Good. No dust jacket. 1954. 494 pages. No dust jacket. Black cloth boards with gilt lettering. Pages remain bright with inscription and signatures to the front endpapers. Very light thumbing included. Binding is firm with light corner bumping and markings to the boards. Spine has light tanning. World of Rare Books Item ref. 1504540853PJB (Use this ID when enquiring about this item. )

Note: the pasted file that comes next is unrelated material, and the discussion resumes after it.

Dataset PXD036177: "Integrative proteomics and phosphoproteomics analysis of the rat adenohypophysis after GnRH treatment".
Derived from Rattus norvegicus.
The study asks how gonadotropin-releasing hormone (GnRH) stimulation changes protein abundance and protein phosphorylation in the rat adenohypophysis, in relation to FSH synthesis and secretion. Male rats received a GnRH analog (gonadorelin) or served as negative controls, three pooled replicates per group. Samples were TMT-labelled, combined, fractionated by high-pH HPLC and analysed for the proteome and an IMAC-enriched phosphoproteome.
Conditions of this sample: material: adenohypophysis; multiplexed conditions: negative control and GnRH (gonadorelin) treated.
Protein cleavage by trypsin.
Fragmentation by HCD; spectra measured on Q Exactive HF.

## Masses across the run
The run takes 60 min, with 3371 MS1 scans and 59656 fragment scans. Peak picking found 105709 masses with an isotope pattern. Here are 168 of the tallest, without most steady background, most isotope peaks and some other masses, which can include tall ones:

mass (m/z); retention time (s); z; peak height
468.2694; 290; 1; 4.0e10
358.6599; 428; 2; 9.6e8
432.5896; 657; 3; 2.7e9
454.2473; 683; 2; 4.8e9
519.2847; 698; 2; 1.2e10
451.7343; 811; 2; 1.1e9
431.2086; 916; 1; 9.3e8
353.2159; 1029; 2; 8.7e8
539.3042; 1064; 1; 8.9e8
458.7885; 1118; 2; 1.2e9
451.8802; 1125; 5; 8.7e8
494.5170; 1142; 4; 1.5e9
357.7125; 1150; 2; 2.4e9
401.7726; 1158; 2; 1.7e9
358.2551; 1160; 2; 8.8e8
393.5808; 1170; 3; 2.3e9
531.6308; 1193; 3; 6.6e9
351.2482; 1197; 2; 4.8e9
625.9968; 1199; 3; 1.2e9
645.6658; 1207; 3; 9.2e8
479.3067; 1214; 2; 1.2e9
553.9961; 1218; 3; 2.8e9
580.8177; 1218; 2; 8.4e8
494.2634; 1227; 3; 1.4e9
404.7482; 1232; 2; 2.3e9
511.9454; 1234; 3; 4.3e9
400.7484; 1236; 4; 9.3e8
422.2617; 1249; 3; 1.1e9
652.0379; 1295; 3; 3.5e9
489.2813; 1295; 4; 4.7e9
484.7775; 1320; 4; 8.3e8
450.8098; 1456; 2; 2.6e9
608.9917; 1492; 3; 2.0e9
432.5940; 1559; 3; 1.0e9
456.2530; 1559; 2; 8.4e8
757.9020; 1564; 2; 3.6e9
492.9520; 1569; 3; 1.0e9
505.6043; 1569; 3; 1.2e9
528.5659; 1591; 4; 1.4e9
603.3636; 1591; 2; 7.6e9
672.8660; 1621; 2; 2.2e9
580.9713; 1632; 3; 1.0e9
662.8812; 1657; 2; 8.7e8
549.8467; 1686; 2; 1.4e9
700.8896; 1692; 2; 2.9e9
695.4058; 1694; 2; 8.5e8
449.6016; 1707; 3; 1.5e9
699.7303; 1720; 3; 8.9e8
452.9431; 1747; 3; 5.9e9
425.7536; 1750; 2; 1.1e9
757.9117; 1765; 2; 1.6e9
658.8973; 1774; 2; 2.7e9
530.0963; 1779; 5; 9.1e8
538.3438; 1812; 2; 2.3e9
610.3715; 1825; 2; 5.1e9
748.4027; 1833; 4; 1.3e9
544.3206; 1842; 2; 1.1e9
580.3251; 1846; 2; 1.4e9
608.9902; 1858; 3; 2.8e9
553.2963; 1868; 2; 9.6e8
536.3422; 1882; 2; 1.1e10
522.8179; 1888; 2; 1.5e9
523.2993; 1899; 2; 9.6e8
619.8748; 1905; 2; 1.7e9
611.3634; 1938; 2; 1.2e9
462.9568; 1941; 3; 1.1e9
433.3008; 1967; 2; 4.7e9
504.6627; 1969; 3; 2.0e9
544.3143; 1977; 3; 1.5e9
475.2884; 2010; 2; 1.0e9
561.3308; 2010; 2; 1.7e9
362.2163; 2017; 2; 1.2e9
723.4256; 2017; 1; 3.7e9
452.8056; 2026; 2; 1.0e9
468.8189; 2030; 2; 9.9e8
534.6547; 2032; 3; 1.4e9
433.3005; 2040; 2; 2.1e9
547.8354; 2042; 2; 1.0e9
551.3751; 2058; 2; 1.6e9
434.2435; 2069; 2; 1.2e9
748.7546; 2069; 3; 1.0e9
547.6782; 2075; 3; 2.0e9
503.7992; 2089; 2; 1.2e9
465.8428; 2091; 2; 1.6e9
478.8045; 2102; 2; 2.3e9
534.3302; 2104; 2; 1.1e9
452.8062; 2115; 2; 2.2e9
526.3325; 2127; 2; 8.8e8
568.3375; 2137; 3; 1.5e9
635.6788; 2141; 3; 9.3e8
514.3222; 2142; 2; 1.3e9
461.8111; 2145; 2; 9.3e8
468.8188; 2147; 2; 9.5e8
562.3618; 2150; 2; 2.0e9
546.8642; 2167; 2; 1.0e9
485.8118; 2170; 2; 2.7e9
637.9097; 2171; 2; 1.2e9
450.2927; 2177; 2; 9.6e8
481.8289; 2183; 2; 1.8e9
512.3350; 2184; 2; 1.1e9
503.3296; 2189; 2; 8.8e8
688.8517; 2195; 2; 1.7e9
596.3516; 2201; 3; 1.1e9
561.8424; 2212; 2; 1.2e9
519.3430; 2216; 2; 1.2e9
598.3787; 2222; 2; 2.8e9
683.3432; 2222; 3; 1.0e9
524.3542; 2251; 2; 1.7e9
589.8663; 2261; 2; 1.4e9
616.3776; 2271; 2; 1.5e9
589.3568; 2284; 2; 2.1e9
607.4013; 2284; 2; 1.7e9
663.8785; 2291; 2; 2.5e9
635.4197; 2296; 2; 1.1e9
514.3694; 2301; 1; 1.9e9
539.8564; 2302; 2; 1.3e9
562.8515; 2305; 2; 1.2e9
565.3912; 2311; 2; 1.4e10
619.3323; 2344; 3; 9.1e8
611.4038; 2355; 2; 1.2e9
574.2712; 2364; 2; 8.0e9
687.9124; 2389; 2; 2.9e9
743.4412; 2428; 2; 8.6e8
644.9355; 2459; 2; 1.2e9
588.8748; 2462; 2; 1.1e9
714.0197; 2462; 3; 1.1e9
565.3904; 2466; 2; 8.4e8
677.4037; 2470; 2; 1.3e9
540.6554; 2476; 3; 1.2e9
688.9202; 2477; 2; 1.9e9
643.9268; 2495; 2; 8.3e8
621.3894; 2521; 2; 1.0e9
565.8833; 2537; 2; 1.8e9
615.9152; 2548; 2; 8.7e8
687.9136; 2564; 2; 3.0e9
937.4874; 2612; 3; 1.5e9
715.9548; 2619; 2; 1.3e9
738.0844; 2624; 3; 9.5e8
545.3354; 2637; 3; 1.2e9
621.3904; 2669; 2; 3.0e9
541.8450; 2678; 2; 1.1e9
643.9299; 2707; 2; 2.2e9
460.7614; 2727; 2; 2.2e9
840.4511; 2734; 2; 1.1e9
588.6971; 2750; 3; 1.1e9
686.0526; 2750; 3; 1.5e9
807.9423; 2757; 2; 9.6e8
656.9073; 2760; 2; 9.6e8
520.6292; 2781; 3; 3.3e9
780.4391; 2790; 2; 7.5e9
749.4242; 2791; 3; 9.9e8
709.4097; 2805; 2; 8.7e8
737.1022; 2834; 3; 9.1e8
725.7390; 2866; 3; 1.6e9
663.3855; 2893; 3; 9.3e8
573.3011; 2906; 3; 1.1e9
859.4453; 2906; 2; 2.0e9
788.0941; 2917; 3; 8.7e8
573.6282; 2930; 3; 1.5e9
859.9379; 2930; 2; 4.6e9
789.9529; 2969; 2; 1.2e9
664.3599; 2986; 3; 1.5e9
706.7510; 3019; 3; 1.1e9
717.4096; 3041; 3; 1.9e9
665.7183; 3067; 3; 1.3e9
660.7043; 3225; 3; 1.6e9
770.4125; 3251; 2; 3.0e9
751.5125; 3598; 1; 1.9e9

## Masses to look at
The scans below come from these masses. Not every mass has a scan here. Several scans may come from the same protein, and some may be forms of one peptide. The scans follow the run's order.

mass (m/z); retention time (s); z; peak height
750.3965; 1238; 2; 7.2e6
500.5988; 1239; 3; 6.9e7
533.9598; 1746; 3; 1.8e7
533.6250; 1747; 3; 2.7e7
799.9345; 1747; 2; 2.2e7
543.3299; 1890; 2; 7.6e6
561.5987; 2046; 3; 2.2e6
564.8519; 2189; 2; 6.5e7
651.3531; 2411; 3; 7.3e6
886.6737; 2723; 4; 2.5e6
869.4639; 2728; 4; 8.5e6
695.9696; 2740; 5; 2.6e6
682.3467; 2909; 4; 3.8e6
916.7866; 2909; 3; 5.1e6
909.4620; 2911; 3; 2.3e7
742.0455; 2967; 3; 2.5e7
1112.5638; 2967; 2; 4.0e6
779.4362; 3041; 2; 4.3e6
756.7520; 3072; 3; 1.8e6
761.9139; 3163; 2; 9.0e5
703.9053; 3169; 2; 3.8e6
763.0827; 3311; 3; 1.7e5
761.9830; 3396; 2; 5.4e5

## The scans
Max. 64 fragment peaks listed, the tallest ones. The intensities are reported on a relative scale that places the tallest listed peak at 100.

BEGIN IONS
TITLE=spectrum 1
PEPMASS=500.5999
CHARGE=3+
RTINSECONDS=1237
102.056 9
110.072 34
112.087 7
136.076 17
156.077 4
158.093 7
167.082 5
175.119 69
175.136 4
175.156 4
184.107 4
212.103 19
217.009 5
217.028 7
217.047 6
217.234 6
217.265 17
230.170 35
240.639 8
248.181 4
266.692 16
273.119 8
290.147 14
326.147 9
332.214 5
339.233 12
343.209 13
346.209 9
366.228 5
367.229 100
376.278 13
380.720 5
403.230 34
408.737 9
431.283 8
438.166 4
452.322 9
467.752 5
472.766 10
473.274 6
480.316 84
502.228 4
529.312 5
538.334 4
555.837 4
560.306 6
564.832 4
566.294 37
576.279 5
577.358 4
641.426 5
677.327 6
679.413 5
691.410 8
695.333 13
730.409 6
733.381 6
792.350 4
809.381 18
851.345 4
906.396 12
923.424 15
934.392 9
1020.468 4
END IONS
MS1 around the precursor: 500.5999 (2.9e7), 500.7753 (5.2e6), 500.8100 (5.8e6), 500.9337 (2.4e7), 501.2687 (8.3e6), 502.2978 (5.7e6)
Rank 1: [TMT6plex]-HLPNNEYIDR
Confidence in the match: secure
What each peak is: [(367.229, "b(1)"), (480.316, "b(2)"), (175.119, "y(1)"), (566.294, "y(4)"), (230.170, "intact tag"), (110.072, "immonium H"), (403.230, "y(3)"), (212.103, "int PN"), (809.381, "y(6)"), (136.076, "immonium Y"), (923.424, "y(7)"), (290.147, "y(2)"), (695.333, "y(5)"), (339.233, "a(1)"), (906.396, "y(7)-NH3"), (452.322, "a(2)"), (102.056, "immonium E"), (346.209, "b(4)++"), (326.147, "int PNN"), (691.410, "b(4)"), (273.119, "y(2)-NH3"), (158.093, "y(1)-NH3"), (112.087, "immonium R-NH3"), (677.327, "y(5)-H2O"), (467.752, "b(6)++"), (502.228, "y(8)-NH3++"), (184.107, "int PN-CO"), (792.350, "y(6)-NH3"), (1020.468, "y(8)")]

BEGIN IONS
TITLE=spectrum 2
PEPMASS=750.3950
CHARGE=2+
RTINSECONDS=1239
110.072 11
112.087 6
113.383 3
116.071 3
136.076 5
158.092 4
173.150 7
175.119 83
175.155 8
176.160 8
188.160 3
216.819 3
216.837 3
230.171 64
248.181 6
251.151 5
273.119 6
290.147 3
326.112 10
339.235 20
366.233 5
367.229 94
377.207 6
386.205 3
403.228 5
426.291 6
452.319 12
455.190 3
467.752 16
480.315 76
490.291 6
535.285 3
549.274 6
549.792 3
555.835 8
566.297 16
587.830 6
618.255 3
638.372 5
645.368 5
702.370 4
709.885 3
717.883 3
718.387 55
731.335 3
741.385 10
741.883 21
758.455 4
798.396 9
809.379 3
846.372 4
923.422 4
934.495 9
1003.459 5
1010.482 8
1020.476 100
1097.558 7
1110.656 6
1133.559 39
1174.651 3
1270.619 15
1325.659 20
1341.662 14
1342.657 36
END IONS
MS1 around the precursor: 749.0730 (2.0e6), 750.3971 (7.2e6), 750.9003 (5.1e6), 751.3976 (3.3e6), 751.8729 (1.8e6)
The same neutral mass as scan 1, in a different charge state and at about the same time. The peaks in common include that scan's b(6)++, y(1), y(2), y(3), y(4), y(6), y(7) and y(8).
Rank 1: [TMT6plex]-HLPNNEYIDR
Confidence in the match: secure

Very Good in Good jacket. 8vo-over 7¾"-9¾" tall. BOOK: Corners, Spine Bumped; Light Shelf Rub to Boards; Edges Lightly Soiled. DUST JACKET: Previous Owner Markings (Price Clipped); Repaired; Moderately Scuffed; Moderately Creased; Moderately Chipped; Moderate Sticker Pull; Moderately Soiled; In Archival Quality Jacket Cover. The moving story of man's perennial vision of human unity and his quest for the One World ideal. SUB-TITLE: An Inquiry into Power Politics and World Government. CONTENTS: Chapter One-The Way of Violence; Chapter Two-The Vision of Man; Chapter Three-Peace by Conquest; Chapter Four-The New Caesarism; Chapter Five-Peace by Treason; Chapter Six-Peace by Planning; Chapter Seven-Peace by War; Chapter Eight-Peace by Contract; Epilogue: When the Sleeper Wakes; Index. SYNOPSIS: A brilliantly written, timely, and challenging history of the vision of human unity and of man's perennial quest for world order. In The Commonwealth of Man Mr. Schuman achieves an entirely fresh and often provocative approach to the historical problems of power politics, international anarchy, and war, and throws much new light on man's age-old search for unity, peace, and world government. Drawing on his wide knowledge of human history and applying the most recent findings of the social sciences, he presents a colorful pageant and a brilliant reinterpretation of adventures in world order from the days of the Pharaohs and the Caesars to our own era of cold war. The methods and techniques by which men from time immemorial have attempted to wield political power on an ever widening scale are examined and assessed in terms of their relative success or failure in bringing some semblance of order out of chaos. Mr. Schuman explores the nature of sovereignty, dissects the myth of peace by the sword, and in the light of the history of the last three decades reveals the inadequacies of the doctrine of collective security as a possible basis for international stability. Readers will find his discussion of the League of Nations, the United Nations, and the Korean War deeply challenging and thought-provoking. No important aspect of the world-government problem is neglected in this fascinating book. Mr. Schuman has many illuminating things to say about the uses and limitations of pacifism and subversion (Peace by Treason) and functionalism and international bureaucracy (Peace by Planning) in relation to the main stream of the world-organization movement-aspects of the problem not commonly mentioned. The federalist approach to world government in both its regional and its global form is given full and constructive attention, and major federalist organizations both here and abroad are examined one by one. Such experiments in international co-operation as the Council of Europe, the Schuman Plan, UNESCO, and NATO are scrutinized and objectively evaluated. Although The Commonwealth of Man is not intended as a new plea for world government, the necessity for an international parliament of man is nevertheless eloquently implicit in Mr. Schuman's suggestive analysis of the struggle for power which has now polarized the world into two seemingly irreconcilable camps. The author's conclusions are appropriately realistic and hard-hitting, and while he is not pessimistic regarding the ultimate unity of mankind, he makes abundantly clear the formidable responsibilities and duties that men everywhere must accept before it can be attained. Frederick L. Schuman was born in Chicago in 1904. He was educated in the public schools there and later attended the University of Chicago, from which he received the degrees of Ph.B. and Ph.D. After a decade of teaching in Chicago, he went to Williams College as Visiting Lecturer in International Relations. In 1938 he joined the faculty there as Woodrow Wilson Professor of Government. In addition to teaching, Professor Schuman has had a distinguished career as lecturer and writer and has been the recipient of many honors, including a Social Science...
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